U.S. Fish and Wildlife Service Seeks Comments on Proposed Critical Habitat for Tiny Buena Vista Lake Shrew
5,182 Acres proposed in Kings and Kern counties
July 10, 2012
Sacramento - The U.S. Fish and Wildlife Service (Service) is reopening the comment period on a revised proposal to designate critical habitat for the Buena Vista Lake shrew (BVLS). Today’s announcement provides an additional 60 days in order to allow interested parties an opportunity to comment on revisions to the 2009 proposed designation of critical habitat for the BVLS (Sorex ornatus relictus).
The BVLS has been listed as an endangered species since 2002. The effort to designate critical habitat has taken several steps. The Service originally proposed critical habitat for the BVLS in 2004 and ultimately designated 84 acres in 2005. The Center for Biological Diversity challenged this rule and, in the proposed settlement, the Service agreed to re-propose critical habitat, which it did in 2009. In 2011, the Service released a draft economic analysis for the proposed acres of critical habitat and also completed a 5-year review of the species’ status. Now, with updated scientific and economic information gathered during these processes, the Service proposes 5,182 acres to be designated as critical habitat for the BVLS.
The Service is looking for specific information regarding the size of the BVLS’s habitat, what areas should be included in or excluded from the designation, or special management considerations. The land proposed and includes 2,687 acres in the Kern Fan Recharge Area, 387 acres of the Kern National Wildlife Refuge, 1,279 acres in the Goose Lake area, 270 acres of the Coles Levee Ecosystem Preserve, 90 acres in the Kern Lake area, 372 acres in the Semitropic Ecological Reserve, and 97 acres in the Lemoore Wetlands.
Comments will be accepted until September 10, 2012. Comments may be submitted online at the Federal eRulemaking Portal at http://www.regulations.gov (Docket Number FWS–R8–ES–2009–0062) or by U.S. mail to:
Public Comments Processing
Division of Policy and Directives Management
U.S. Fish and Wildlife Service
4401 N. Fairfax Drive, MS 2042-PDM
Arlington, VA 22203.
The BVLS is a shy little animal that has lost more than 95 percent of its historic habitat in the southern San Joaquin Valley. The BVLS weighs less than a fourth of an ounce (about the weight of a quarter), and is only 5 inches long, including its tail. It has a long snout, small eyes, and ears concealed by soft fur, which is predominantly black with brown specks on the back and smoke-colored gray underneath. Shrews benefit surrounding plant communities by consuming large quantities of insects and other invertebrates, influencing plant succession and controlling pest insects.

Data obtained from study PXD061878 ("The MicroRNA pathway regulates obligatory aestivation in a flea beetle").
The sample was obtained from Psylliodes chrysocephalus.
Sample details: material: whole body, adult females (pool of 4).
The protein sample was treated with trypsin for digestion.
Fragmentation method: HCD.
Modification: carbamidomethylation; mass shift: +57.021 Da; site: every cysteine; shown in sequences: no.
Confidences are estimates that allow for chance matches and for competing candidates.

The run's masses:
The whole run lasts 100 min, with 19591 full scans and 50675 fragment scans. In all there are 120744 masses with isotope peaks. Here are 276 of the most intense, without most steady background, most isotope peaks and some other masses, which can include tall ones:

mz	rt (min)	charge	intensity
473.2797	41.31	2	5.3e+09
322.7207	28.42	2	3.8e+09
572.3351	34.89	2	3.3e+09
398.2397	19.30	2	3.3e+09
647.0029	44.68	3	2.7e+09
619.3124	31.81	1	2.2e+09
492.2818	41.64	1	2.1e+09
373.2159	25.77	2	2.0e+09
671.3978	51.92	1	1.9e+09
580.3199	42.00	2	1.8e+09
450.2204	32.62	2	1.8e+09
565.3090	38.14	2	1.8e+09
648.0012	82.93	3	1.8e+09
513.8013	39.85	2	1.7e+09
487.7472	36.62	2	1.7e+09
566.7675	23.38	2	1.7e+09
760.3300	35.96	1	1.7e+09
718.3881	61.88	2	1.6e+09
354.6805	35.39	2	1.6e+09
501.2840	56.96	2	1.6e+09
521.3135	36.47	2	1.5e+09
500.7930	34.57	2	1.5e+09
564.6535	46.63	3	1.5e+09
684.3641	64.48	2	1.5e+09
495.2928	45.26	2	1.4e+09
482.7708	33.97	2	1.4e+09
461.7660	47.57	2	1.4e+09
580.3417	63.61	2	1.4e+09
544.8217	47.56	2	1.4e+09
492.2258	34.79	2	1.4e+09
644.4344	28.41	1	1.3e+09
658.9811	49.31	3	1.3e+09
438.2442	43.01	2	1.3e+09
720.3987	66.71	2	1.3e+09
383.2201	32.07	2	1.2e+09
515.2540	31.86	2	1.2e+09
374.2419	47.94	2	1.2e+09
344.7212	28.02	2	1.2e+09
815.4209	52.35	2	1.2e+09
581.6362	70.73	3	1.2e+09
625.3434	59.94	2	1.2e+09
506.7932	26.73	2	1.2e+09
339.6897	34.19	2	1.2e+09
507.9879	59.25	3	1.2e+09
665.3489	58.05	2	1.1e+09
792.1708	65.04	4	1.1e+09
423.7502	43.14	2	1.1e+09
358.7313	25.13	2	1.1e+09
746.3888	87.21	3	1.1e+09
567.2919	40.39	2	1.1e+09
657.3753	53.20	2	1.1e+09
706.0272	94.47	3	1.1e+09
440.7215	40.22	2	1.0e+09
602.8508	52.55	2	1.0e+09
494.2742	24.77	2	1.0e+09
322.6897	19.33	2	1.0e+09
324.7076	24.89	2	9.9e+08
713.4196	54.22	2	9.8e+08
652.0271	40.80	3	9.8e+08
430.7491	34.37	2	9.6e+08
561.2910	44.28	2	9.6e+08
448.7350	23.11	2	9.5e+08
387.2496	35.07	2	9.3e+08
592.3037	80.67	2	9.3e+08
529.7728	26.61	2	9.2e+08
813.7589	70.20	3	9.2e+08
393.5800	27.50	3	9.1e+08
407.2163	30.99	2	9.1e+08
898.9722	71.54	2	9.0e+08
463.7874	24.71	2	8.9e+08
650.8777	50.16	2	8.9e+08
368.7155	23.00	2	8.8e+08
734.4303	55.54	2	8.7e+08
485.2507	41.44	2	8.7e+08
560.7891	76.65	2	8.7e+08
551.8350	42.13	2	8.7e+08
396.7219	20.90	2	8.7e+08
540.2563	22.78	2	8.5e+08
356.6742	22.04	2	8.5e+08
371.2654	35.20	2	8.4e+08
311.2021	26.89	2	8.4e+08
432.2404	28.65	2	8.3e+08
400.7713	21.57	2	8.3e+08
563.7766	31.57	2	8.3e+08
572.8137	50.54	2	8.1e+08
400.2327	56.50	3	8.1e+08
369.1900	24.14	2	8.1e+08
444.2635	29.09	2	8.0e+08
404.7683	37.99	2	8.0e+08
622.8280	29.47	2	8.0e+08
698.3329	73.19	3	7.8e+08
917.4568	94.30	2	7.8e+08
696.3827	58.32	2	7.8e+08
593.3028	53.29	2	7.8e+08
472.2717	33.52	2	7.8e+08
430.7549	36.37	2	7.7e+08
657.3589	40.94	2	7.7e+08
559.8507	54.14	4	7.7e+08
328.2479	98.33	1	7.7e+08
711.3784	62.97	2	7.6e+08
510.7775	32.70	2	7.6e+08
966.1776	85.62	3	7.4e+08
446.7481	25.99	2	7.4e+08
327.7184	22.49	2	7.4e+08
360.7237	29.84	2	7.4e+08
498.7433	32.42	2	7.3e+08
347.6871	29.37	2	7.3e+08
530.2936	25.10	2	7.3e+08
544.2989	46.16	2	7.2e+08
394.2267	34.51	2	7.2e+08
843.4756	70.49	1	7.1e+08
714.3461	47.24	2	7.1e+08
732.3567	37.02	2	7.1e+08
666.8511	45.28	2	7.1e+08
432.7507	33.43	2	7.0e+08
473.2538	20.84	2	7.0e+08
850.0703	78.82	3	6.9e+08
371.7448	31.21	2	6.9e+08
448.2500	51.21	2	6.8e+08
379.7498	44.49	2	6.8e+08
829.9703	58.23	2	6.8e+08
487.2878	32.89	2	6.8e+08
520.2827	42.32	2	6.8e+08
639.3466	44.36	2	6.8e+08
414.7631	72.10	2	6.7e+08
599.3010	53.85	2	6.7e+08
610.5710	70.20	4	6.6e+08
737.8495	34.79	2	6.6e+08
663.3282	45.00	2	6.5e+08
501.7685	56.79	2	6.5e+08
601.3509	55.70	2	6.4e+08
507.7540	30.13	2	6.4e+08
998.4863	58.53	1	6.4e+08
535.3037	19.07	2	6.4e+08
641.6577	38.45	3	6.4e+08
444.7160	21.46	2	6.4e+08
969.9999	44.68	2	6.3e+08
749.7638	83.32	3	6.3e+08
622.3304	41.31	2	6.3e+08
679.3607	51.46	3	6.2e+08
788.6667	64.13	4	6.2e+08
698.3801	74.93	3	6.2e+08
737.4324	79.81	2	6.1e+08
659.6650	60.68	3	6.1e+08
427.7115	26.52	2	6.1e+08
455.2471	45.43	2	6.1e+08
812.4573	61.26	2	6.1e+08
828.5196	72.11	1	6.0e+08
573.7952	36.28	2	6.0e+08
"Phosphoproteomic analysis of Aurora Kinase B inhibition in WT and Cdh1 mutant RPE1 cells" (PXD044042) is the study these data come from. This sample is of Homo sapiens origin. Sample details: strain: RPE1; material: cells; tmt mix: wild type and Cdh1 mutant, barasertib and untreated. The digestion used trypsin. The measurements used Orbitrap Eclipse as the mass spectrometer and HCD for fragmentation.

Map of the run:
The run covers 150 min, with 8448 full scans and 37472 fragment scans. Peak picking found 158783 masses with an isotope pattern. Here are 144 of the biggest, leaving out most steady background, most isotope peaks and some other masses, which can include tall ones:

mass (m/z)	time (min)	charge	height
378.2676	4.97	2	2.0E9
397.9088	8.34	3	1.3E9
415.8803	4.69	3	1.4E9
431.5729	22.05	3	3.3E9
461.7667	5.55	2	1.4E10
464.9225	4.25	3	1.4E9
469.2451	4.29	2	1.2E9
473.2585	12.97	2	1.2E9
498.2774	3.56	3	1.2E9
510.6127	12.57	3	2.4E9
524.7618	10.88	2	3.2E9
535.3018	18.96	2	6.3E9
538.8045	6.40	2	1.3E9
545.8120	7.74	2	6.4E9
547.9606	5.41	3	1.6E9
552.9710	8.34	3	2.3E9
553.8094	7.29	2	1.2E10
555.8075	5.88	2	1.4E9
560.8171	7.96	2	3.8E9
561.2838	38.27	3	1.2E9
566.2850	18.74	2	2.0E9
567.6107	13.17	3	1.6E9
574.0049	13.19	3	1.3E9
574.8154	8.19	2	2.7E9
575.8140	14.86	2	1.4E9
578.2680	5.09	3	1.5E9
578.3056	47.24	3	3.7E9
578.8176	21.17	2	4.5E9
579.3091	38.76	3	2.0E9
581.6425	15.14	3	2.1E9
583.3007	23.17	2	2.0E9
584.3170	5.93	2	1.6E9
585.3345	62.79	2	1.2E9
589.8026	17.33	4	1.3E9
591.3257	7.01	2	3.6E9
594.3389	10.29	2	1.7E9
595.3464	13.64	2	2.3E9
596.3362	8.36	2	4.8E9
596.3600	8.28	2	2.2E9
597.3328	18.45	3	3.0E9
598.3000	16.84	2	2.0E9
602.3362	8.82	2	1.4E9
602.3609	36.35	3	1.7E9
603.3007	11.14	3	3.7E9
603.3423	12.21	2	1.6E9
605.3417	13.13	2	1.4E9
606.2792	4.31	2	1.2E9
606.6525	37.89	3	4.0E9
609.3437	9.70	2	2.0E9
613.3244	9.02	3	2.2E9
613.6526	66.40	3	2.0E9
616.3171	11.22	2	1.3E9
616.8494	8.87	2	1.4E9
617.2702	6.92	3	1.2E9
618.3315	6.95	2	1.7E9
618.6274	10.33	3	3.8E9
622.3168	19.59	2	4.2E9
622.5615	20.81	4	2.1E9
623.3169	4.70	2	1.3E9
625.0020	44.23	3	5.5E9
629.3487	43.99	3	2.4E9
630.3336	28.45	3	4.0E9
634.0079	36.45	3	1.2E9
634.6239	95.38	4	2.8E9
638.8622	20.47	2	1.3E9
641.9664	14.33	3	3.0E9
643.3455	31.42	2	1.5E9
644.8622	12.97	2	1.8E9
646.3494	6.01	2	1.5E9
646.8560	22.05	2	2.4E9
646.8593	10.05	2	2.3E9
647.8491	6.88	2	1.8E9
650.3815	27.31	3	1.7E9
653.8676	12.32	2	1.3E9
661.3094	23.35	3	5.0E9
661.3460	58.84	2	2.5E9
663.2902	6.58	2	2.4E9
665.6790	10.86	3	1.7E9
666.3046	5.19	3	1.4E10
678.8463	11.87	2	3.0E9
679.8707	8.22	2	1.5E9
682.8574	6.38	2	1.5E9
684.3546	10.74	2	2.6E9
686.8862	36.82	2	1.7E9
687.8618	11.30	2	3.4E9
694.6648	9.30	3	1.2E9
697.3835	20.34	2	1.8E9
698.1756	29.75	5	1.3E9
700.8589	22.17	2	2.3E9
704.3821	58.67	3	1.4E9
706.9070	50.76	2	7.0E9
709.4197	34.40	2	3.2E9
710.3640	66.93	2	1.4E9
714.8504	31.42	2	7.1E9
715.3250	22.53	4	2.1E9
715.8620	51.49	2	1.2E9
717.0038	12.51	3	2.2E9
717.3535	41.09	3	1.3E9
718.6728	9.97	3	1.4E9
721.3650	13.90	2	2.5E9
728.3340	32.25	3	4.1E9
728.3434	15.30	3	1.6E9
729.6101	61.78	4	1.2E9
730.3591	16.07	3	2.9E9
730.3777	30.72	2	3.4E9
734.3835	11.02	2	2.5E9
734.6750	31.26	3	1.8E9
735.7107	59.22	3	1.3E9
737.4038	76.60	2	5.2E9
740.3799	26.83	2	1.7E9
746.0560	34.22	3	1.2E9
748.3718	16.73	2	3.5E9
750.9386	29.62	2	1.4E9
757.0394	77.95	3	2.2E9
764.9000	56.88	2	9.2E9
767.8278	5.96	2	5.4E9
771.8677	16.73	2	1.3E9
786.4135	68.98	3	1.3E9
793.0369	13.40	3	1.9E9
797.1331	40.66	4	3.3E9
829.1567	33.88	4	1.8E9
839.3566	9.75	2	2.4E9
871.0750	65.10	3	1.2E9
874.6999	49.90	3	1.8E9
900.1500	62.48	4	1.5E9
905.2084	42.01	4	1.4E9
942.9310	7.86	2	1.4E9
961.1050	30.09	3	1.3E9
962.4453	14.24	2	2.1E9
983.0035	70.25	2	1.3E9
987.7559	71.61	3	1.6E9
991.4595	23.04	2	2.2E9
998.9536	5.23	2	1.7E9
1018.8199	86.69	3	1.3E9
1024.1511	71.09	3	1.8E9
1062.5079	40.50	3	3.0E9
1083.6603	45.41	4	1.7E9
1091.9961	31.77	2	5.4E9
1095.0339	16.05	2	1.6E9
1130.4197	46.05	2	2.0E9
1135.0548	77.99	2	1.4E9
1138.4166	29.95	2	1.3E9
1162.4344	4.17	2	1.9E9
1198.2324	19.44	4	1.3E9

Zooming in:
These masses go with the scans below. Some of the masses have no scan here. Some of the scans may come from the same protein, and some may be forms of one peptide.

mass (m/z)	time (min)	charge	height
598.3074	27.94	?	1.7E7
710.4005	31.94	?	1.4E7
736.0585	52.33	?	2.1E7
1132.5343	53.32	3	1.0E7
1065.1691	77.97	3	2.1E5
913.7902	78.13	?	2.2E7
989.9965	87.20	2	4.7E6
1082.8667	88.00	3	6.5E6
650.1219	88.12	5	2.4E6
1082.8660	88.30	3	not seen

Biologists believe that historically the BVLS occurred widely in the marsh lands of the Tulare Basin. By the time biologists first discovered it in 1932 most of these marshes were drained or dried up by water diversions. Little, if any, cultivated land was included in the 2004 proposal because the BVLS is not known to live on regularly tilled land.
Remaining BVLS populations are threatened by habitat alteration due to bringing new land into farming, modifications of local hydrology, uncertain water supply, possible toxic effects from selenium poisoning, and naturally occurring catastrophes, such as drought, that could reduce the remaining populations. Water is a vital component of the BVLS’s environment because of the moisture required to support the variety of insects that are its primary food source.
The Endangered Species Act provides a critical safety net for America’s native wildlife like the Buena Vista Lake Shrew. This landmark conservation law has prevented the extinction of hundreds of imperiled species across the nation and promoted the recovery of many others.